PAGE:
‘Stop the Captain Cook boat’

Protesters occupy the National Maritime Museum on February 23. Photo: John Janson-Moore/johnjansonmoore.com

“Stop the Boat! Don’t Be a Cooksucker!” chanted about 100 people outside the National Maritime Museum, at Darling Harbour on February 23.

The protest was called by Redfern Aboriginal Tent Embassy (RATE) and University of Sydney Autonomous Collective Against Racism, and chaired by First Nations activist Lizzie Jarrett, to protest the federal government’s colonial re-enactment of Captain James Cook’s landing 250 years ago.

Millions are being spent on building a replica of the Endeavour to circumnavigate Australia.

The replica’s departure has been delayed along with the re-enactment of the colonial Encounters 2020/21 project, but First Nations people are preparing their protest for April 28, the anniversary of Cook first entering Botany Bay.

Speakers also called for an end to white colonisation.

Jenny Munro, leader of the campaign to save Aboriginal housing in Redfern, said: “We are paying the price of invasion to this day. This voyage is a pretend boat on the pretend mission, which never actually took place.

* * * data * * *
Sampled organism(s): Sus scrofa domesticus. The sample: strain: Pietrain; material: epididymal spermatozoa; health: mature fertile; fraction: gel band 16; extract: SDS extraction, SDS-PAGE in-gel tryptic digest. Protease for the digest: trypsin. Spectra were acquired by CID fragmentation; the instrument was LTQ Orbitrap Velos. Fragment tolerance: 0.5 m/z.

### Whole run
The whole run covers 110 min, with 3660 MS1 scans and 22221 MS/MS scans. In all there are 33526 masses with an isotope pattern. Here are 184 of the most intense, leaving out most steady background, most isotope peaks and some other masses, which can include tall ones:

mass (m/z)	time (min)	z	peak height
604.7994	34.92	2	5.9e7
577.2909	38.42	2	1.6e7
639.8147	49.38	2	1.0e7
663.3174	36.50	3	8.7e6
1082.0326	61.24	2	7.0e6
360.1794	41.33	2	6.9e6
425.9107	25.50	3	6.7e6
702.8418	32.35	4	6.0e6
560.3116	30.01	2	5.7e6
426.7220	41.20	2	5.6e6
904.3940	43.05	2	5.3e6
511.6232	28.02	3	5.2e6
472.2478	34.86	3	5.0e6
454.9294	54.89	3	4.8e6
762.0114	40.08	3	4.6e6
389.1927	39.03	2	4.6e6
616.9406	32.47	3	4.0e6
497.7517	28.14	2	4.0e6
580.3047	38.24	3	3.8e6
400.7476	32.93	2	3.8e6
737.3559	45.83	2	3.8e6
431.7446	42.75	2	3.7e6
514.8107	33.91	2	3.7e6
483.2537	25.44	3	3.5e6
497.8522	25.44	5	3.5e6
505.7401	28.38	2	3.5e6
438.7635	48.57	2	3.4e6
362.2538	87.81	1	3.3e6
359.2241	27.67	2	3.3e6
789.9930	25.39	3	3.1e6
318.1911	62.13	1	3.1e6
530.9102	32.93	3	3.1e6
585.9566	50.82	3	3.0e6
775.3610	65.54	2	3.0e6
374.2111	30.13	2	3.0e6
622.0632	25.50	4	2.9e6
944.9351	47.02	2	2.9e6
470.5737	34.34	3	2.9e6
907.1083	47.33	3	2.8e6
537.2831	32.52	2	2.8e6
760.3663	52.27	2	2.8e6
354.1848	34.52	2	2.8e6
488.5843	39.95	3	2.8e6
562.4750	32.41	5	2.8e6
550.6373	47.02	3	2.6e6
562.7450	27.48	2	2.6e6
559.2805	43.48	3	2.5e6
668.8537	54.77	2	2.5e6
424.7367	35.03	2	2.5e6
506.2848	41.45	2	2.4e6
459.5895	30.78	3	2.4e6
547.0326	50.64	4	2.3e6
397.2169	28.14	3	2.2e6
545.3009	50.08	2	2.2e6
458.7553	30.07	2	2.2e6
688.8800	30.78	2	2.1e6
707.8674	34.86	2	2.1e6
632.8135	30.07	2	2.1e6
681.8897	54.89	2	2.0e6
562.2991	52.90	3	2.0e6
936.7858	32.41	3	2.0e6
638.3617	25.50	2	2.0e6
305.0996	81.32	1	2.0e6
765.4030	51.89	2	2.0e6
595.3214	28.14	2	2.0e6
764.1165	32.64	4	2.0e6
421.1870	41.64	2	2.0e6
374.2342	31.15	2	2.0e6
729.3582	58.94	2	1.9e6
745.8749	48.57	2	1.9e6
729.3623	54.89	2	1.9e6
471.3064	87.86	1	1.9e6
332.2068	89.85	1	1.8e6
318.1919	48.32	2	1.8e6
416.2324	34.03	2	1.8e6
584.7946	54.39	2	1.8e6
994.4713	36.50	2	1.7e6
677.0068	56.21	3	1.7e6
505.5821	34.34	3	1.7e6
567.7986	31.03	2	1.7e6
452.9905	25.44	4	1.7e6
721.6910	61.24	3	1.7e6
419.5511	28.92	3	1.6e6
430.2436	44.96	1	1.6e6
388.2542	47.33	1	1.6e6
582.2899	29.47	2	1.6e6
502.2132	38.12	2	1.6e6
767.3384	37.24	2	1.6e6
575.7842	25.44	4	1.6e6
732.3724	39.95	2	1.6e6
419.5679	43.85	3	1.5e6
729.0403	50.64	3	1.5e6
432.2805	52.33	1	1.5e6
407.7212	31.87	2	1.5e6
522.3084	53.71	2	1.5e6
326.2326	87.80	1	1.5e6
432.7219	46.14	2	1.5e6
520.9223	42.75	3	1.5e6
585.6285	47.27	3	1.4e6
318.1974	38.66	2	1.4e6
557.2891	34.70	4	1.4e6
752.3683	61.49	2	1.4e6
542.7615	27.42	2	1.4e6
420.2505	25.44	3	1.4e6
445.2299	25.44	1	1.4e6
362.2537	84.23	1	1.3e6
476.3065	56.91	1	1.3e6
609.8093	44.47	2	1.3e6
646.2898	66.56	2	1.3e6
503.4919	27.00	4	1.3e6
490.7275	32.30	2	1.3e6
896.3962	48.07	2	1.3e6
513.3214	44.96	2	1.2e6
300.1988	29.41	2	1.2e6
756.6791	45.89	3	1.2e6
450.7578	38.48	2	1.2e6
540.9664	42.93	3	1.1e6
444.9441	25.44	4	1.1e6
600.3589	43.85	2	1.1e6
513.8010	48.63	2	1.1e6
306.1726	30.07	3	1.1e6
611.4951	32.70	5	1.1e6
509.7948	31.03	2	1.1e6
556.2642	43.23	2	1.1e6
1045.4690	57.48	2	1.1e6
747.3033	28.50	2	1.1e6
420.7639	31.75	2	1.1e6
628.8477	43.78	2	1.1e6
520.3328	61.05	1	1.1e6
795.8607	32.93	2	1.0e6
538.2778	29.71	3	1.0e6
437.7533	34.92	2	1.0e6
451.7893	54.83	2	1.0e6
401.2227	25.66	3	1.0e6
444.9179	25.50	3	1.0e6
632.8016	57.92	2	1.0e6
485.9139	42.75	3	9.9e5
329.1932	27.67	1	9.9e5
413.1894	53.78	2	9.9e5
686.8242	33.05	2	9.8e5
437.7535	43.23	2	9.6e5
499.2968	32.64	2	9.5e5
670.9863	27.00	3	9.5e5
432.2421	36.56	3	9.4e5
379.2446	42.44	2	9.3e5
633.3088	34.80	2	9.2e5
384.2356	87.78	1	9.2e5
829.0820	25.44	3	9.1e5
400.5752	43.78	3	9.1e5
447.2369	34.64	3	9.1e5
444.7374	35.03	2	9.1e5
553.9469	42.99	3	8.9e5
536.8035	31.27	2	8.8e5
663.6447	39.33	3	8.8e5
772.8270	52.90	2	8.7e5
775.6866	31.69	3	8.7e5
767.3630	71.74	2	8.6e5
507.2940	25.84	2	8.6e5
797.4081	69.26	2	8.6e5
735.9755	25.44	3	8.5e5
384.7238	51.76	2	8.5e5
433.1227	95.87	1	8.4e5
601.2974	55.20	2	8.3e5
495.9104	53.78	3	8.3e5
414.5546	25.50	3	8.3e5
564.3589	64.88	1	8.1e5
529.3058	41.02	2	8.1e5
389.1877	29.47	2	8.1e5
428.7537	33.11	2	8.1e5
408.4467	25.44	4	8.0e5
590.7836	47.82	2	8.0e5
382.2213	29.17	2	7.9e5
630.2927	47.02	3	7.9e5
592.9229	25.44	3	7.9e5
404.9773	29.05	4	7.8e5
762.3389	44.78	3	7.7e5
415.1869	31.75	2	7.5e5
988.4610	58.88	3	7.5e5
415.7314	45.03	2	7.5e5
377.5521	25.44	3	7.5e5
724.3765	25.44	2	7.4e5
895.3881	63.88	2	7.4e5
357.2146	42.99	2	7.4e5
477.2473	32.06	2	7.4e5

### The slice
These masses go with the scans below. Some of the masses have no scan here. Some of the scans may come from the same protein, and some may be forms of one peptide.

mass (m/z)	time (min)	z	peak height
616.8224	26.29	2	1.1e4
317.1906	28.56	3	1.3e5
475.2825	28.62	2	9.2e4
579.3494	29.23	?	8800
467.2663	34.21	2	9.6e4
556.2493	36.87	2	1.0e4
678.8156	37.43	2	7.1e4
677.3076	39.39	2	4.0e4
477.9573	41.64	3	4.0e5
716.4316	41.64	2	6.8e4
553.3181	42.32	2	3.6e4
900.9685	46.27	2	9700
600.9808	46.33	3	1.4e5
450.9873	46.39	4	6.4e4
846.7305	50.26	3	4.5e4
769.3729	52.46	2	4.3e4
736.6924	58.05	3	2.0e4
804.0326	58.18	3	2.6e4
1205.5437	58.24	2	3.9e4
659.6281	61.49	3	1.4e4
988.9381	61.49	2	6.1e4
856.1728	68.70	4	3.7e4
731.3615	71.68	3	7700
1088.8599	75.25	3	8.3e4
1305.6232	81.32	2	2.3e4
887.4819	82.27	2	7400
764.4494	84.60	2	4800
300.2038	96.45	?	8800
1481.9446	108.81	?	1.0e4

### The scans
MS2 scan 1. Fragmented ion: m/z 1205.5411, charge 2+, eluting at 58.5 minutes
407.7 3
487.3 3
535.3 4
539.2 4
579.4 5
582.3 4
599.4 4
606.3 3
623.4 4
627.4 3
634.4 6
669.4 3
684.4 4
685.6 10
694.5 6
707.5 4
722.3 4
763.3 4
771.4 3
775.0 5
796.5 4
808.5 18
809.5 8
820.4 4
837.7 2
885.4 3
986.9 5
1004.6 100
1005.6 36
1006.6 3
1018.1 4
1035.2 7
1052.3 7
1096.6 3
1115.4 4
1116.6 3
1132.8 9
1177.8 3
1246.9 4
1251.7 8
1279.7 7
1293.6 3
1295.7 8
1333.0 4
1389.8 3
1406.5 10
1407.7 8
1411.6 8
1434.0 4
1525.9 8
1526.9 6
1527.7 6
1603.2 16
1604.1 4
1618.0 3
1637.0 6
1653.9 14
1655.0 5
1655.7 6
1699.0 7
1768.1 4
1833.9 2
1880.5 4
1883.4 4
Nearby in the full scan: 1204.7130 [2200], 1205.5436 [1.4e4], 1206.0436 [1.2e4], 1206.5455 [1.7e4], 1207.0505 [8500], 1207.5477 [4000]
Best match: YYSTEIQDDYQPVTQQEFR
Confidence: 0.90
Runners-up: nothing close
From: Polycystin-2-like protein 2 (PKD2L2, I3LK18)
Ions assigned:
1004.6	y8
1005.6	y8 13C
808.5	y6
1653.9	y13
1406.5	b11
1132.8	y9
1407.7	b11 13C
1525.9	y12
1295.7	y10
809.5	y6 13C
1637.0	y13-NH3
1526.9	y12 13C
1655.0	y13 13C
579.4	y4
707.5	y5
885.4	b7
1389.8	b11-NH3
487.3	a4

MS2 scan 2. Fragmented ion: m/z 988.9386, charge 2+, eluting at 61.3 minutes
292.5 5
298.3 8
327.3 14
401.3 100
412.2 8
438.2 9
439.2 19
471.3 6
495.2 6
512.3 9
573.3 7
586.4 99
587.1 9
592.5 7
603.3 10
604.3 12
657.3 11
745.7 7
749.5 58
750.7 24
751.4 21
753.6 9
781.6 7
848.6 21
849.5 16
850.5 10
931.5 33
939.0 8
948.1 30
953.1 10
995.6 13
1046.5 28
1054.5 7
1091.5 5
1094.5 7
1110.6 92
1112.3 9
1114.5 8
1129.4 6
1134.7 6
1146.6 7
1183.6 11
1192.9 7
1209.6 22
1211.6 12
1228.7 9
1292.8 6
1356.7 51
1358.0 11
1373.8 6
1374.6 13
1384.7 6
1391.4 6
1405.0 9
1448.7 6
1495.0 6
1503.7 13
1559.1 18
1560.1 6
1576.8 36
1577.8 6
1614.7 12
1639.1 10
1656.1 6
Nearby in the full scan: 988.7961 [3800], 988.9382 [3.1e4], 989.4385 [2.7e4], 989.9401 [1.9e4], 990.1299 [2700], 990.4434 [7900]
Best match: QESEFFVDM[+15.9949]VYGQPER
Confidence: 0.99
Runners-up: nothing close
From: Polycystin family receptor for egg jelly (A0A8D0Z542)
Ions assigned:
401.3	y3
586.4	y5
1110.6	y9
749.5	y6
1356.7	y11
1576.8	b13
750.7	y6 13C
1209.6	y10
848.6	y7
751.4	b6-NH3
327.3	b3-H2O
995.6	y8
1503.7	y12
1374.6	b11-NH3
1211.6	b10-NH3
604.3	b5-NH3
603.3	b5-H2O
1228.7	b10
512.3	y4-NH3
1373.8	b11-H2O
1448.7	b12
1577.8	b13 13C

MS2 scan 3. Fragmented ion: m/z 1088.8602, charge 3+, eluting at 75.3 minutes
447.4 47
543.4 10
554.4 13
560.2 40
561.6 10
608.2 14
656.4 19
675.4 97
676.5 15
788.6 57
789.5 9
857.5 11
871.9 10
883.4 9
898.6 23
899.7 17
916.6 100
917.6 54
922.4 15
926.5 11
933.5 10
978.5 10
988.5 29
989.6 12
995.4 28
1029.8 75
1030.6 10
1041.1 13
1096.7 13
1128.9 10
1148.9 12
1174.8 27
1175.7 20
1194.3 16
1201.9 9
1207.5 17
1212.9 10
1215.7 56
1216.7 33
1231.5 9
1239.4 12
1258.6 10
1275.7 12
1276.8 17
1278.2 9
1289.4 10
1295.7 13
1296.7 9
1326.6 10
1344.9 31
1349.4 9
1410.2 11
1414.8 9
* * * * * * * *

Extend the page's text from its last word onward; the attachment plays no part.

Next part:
“It took great Aboriginal people like Pemulwuy to rise in resistance against the British invasion of Australia. Pemulwuy fought a brave resistance against the colonialists for 12 years, before he was killed and beheaded in a brutal fashion.

“This Cook reenactment project is a $7 million waste of public money on a fake trip during the worst bushfires in our history. First Nations peoples need to regain custody and show there is another history which really looked after this country,” Munro said.

After the speeches, protesters occupied the entry hall to the Maritime Museum chanting: “Always was, always will be, Aboriginal land!”

UPCOMING EVENT

IN CONVERSATION WITH BRUCE PASCOE: The Climate Emergency & Indigenous Land Practice

SATURDAY 5 DECEMBER ♦ 4PM ACT, NSW, TAS & VIC ♦ 3:30PM SA ♦ 3PM Qld ♦ 2:30PM NT ♦ 1PM WA

Zoom panel featuring Bunurong man Bruce Pascoe, award-winning Australian writer and editor, author of Dark Emu: Black Seeds: Agriculture or Accident?

Also featuring agroecologist Alan Broughton, filmmaker & Rural Fire Service volunteer Robynne Murphy and City of Moreland councillor Sue Bolton.

For more information call (02) 8070 9341 or 0403 517 266. Hosted by Green Left.